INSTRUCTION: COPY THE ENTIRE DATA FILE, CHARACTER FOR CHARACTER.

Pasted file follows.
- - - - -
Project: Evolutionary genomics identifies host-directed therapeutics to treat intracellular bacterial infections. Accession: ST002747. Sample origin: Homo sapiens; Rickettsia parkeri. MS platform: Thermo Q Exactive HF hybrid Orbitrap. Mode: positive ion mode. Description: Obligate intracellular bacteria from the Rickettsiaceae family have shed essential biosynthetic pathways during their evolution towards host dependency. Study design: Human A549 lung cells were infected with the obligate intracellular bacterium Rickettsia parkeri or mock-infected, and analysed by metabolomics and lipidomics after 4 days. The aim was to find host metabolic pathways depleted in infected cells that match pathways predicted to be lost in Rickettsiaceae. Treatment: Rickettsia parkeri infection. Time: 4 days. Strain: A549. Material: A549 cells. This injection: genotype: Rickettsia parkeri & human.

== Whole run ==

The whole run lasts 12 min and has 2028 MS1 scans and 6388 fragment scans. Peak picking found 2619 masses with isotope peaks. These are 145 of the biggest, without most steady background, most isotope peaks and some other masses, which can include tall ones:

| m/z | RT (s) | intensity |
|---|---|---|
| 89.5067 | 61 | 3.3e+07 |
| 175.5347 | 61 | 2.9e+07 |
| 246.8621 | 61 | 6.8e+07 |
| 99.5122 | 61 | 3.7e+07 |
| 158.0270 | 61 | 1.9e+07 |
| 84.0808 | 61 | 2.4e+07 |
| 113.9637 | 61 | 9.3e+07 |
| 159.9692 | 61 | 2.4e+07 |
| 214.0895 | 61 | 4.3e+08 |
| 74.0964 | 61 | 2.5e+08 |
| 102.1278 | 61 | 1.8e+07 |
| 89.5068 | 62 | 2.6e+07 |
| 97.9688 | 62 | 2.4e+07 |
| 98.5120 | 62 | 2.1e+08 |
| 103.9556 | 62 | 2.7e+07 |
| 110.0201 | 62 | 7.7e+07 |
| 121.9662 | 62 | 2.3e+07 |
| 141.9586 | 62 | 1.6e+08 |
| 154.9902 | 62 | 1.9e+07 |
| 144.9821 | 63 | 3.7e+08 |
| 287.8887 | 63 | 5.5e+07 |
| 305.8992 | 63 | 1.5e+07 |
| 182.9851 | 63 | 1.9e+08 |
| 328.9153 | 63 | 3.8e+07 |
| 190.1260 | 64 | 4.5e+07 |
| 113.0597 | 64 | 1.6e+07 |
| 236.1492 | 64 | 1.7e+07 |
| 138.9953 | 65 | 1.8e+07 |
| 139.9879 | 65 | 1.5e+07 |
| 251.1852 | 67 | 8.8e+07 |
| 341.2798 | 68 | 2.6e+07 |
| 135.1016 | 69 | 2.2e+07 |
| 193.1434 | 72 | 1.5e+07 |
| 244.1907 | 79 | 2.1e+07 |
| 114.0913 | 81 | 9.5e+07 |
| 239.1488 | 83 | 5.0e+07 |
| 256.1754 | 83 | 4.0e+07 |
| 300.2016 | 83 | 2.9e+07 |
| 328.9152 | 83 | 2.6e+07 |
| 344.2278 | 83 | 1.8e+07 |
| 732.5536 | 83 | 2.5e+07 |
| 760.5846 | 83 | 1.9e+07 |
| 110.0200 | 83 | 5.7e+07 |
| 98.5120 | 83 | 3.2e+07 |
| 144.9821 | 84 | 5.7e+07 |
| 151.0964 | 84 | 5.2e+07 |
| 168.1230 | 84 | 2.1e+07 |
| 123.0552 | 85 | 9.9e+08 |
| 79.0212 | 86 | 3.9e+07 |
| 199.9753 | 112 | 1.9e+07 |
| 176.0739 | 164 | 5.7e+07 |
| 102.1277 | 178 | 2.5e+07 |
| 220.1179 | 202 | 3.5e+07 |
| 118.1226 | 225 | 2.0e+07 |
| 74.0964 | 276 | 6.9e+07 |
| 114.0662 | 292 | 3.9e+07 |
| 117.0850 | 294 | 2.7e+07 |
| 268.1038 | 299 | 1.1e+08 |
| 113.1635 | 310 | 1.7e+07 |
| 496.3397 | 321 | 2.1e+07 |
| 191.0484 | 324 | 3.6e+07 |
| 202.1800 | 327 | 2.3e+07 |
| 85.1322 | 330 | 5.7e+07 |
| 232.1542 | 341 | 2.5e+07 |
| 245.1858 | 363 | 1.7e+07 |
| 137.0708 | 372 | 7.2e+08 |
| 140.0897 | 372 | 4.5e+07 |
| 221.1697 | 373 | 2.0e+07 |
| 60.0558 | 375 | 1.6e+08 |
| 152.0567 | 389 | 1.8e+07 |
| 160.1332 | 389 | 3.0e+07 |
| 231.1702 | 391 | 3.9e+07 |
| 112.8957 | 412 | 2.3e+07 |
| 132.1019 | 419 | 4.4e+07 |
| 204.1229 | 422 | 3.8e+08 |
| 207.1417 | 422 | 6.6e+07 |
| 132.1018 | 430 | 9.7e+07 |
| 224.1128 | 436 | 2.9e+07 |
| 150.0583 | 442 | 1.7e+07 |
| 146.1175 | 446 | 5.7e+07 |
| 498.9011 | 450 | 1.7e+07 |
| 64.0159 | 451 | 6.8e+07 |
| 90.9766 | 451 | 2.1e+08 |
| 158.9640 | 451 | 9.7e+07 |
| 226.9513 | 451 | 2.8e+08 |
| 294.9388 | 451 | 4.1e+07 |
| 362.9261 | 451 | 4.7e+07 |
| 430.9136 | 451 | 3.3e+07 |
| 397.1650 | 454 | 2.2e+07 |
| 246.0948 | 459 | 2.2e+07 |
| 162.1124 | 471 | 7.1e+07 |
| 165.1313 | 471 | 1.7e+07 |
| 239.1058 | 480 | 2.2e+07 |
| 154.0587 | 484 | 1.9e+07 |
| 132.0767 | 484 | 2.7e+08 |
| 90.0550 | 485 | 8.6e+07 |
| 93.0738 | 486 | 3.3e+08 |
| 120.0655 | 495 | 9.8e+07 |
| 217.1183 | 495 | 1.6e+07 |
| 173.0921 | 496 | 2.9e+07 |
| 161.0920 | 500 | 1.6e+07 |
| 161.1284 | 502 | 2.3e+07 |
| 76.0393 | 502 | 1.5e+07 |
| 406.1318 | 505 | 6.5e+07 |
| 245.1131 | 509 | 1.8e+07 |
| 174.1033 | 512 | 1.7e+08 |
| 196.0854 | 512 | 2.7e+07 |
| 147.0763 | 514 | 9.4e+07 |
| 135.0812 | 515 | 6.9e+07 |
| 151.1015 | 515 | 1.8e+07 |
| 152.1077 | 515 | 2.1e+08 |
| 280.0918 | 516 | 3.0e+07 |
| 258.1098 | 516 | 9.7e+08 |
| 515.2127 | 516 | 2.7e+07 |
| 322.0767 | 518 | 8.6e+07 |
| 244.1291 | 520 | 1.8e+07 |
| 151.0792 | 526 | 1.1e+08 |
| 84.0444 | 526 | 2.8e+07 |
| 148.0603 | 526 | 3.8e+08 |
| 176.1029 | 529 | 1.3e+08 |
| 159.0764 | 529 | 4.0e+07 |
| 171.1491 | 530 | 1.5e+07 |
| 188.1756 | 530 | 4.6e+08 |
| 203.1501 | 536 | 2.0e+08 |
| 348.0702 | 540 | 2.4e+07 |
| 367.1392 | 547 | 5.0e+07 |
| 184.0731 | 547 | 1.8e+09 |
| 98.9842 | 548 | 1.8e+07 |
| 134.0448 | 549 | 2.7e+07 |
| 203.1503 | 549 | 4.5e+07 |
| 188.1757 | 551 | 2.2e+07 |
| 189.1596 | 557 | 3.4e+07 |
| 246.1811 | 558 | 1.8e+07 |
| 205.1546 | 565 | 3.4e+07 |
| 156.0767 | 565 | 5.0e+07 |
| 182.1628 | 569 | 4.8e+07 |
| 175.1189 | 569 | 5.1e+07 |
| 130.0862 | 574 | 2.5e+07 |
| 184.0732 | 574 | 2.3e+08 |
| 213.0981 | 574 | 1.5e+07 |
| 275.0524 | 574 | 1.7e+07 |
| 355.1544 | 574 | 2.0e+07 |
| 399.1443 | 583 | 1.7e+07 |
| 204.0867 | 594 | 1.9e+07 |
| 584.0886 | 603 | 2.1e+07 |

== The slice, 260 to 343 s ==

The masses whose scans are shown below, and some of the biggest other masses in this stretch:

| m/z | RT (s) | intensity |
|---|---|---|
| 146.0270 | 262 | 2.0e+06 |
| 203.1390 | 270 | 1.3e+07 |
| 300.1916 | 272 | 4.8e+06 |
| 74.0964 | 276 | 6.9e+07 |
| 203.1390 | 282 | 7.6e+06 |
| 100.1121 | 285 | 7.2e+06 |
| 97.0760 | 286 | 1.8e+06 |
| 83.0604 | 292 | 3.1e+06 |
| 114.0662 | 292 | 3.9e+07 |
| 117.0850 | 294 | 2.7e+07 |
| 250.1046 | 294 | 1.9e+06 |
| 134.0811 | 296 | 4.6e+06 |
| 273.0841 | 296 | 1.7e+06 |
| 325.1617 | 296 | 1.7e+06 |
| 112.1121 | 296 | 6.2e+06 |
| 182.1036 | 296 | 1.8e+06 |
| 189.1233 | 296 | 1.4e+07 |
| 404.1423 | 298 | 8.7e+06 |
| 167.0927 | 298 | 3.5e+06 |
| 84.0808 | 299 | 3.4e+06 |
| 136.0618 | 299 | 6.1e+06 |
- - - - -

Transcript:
Project: Evolutionary genomics identifies host-directed therapeutics to treat intracellular bacterial infections. Accession: ST002747. Sample origin: Homo sapiens; Rickettsia parkeri. MS platform: Thermo Q Exactive HF hybrid Orbitrap. Mode: positive ion mode. Description: Obligate intracellular bacteria from the Rickettsiaceae family have shed essential biosynthetic pathways during their evolution towards host dependency. Study design: Human A549 lung cells were infected with the obligate intracellular bacterium Rickettsia parkeri or mock-infected, and analysed by metabolomics and lipidomics after 4 days. The aim was to find host metabolic pathways depleted in infected cells that match pathways predicted to be lost in Rickettsiaceae. Treatment: Rickettsia parkeri infection. Time: 4 days. Strain: A549. Material: A549 cells. This injection: genotype: Rickettsia parkeri & human.

== Whole run ==

The whole run lasts 12 min and has 2028 MS1 scans and 6388 fragment scans. Peak picking found 2619 masses with isotope peaks. These are 145 of the biggest, without most steady background, most isotope peaks and some other masses, which can include tall ones:

| m/z | RT (s) | intensity |
|---|---|---|
| 89.5067 | 61 | 3.3e+07 |
| 175.5347 | 61 | 2.9e+07 |
| 246.8621 | 61 | 6.8e+07 |
| 99.5122 | 61 | 3.7e+07 |
| 158.0270 | 61 | 1.9e+07 |
| 84.0808 | 61 | 2.4e+07 |
| 113.9637 | 61 | 9.3e+07 |
| 159.9692 | 61 | 2.4e+07 |
| 214.0895 | 61 | 4.3e+08 |
| 74.0964 | 61 | 2.5e+08 |
| 102.1278 | 61 | 1.8e+07 |
| 89.5068 | 62 | 2.6e+07 |
| 97.9688 | 62 | 2.4e+07 |
| 98.5120 | 62 | 2.1e+08 |
| 103.9556 | 62 | 2.7e+07 |
| 110.0201 | 62 | 7.7e+07 |
| 121.9662 | 62 | 2.3e+07 |
| 141.9586 | 62 | 1.6e+08 |
| 154.9902 | 62 | 1.9e+07 |
| 144.9821 | 63 | 3.7e+08 |
| 287.8887 | 63 | 5.5e+07 |
| 305.8992 | 63 | 1.5e+07 |
| 182.9851 | 63 | 1.9e+08 |
| 328.9153 | 63 | 3.8e+07 |
| 190.1260 | 64 | 4.5e+07 |
| 113.0597 | 64 | 1.6e+07 |
| 236.1492 | 64 | 1.7e+07 |
| 138.9953 | 65 | 1.8e+07 |
| 139.9879 | 65 | 1.5e+07 |
| 251.1852 | 67 | 8.8e+07 |
| 341.2798 | 68 | 2.6e+07 |
| 135.1016 | 69 | 2.2e+07 |
| 193.1434 | 72 | 1.5e+07 |
| 244.1907 | 79 | 2.1e+07 |
| 114.0913 | 81 | 9.5e+07 |
| 239.1488 | 83 | 5.0e+07 |
| 256.1754 | 83 | 4.0e+07 |
| 300.2016 | 83 | 2.9e+07 |
| 328.9152 | 83 | 2.6e+07 |
| 344.2278 | 83 | 1.8e+07 |
| 732.5536 | 83 | 2.5e+07 |
| 760.5846 | 83 | 1.9e+07 |
| 110.0200 | 83 | 5.7e+07 |
| 98.5120 | 83 | 3.2e+07 |
| 144.9821 | 84 | 5.7e+07 |
| 151.0964 | 84 | 5.2e+07 |
| 168.1230 | 84 | 2.1e+07 |
| 123.0552 | 85 | 9.9e+08 |
| 79.0212 | 86 | 3.9e+07 |
| 199.9753 | 112 | 1.9e+07 |
| 176.0739 | 164 | 5.7e+07 |
| 102.1277 | 178 | 2.5e+07 |
| 220.1179 | 202 | 3.5e+07 |
| 118.1226 | 225 | 2.0e+07 |
| 74.0964 | 276 | 6.9e+07 |
| 114.0662 | 292 | 3.9e+07 |
| 117.0850 | 294 | 2.7e+07 |
| 268.1038 | 299 | 1.1e+08 |
| 113.1635 | 310 | 1.7e+07 |
| 496.3397 | 321 | 2.1e+07 |
| 191.0484 | 324 | 3.6e+07 |
| 202.1800 | 327 | 2.3e+07 |
| 85.1322 | 330 | 5.7e+07 |
| 232.1542 | 341 | 2.5e+07 |
| 245.1858 | 363 | 1.7e+07 |
| 137.0708 | 372 | 7.2e+08 |
| 140.0897 | 372 | 4.5e+07 |
| 221.1697 | 373 | 2.0e+07 |
| 60.0558 | 375 | 1.6e+08 |
| 152.0567 | 389 | 1.8e+07 |
| 160.1332 | 389 | 3.0e+07 |
| 231.1702 | 391 | 3.9e+07 |
| 112.8957 | 412 | 2.3e+07 |
| 132.1019 | 419 | 4.4e+07 |
| 204.1229 | 422 | 3.8e+08 |
| 207.1417 | 422 | 6.6e+07 |
| 132.1018 | 430 | 9.7e+07 |
| 224.1128 | 436 | 2.9e+07 |
| 150.0583 | 442 | 1.7e+07 |
| 146.1175 | 446 | 5.7e+07 |
| 498.9011 | 450 | 1.7e+07 |
| 64.0159 | 451 | 6.8e+07 |
| 90.9766 | 451 | 2.1e+08 |
| 158.9640 | 451 | 9.7e+07 |
| 226.9513 | 451 | 2.8e+08 |
| 294.9388 | 451 | 4.1e+07 |
| 362.9261 | 451 | 4.7e+07 |
| 430.9136 | 451 | 3.3e+07 |
| 397.1650 | 454 | 2.2e+07 |
| 246.0948 | 459 | 2.2e+07 |
| 162.1124 | 471 | 7.1e+07 |
| 165.1313 | 471 | 1.7e+07 |
| 239.1058 | 480 | 2.2e+07 |
| 154.0587 | 484 | 1.9e+07 |
| 132.0767 | 484 | 2.7e+08 |
| 90.0550 | 485 | 8.6e+07 |
| 93.0738 | 486 | 3.3e+08 |
| 120.0655 | 495 | 9.8e+07 |
| 217.1183 | 495 | 1.6e+07 |
| 173.0921 | 496 | 2.9e+07 |
| 161.0920 | 500 | 1.6e+07 |
| 161.1284 | 502 | 2.3e+07 |
| 76.0393 | 502 | 1.5e+07 |
| 406.1318 | 505 | 6.5e+07 |
| 245.1131 | 509 | 1.8e+07 |
| 174.1033 | 512 | 1.7e+08 |
| 196.0854 | 512 | 2.7e+07 |
| 147.0763 | 514 | 9.4e+07 |
| 135.0812 | 515 | 6.9e+07 |
| 151.1015 | 515 | 1.8e+07 |
| 152.1077 | 515 | 2.1e+08 |
| 280.0918 | 516 | 3.0e+07 |
| 258.1098 | 516 | 9.7e+08 |
| 515.2127 | 516 | 2.7e+07 |
| 322.0767 | 518 | 8.6e+07 |
| 244.1291 | 520 | 1.8e+07 |
| 151.0792 | 526 | 1.1e+08 |
| 84.0444 | 526 | 2.8e+07 |
| 148.0603 | 526 | 3.8e+08 |
| 176.1029 | 529 | 1.3e+08 |
| 159.0764 | 529 | 4.0e+07 |
| 171.1491 | 530 | 1.5e+07 |
| 188.1756 | 530 | 4.6e+08 |
| 203.1501 | 536 | 2.0e+08 |
| 348.0702 | 540 | 2.4e+07 |
| 367.1392 | 547 | 5.0e+07 |
| 184.0731 | 547 | 1.8e+09 |
| 98.9842 | 548 | 1.8e+07 |
| 134.0448 | 549 | 2.7e+07 |
| 203.1503 | 549 | 4.5e+07 |
| 188.1757 | 551 | 2.2e+07 |
| 189.1596 | 557 | 3.4e+07 |
| 246.1811 | 558 | 1.8e+07 |
| 205.1546 | 565 | 3.4e+07 |
| 156.0767 | 565 | 5.0e+07 |
| 182.1628 | 569 | 4.8e+07 |
| 175.1189 | 569 | 5.1e+07 |
| 130.0862 | 574 | 2.5e+07 |
| 184.0732 | 574 | 2.3e+08 |
| 213.0981 | 574 | 1.5e+07 |
| 275.0524 | 574 | 1.7e+07 |
| 355.1544 | 574 | 2.0e+07 |
| 399.1443 | 583 | 1.7e+07 |
| 204.0867 | 594 | 1.9e+07 |
| 584.0886 | 603 | 2.1e+07 |

== The slice, 260 to 343 s ==

The masses whose scans are shown below, and some of the biggest other masses in this stretch:

| m/z | RT (s) | intensity |
|---|---|---|
| 146.0270 | 262 | 2.0e+06 |
| 203.1390 | 270 | 1.3e+07 |
| 300.1916 | 272 | 4.8e+06 |
| 74.0964 | 276 | 6.9e+07 |
| 203.1390 | 282 | 7.6e+06 |
| 100.1121 | 285 | 7.2e+06 |
| 97.0760 | 286 | 1.8e+06 |
| 83.0604 | 292 | 3.1e+06 |
| 114.0662 | 292 | 3.9e+07 |
| 117.0850 | 294 | 2.7e+07 |
| 250.1046 | 294 | 1.9e+06 |
| 134.0811 | 296 | 4.6e+06 |
| 273.0841 | 296 | 1.7e+06 |
| 325.1617 | 296 | 1.7e+06 |
| 112.1121 | 296 | 6.2e+06 |
| 182.1036 | 296 | 1.8e+06 |
| 189.1233 | 296 | 1.4e+07 |
| 404.1423 | 298 | 8.7e+06 |
| 167.0927 | 298 | 3.5e+06 |
| 84.0808 | 299 | 3.4e+06 |
| 136.0618 | 299 | 6.1e+06 |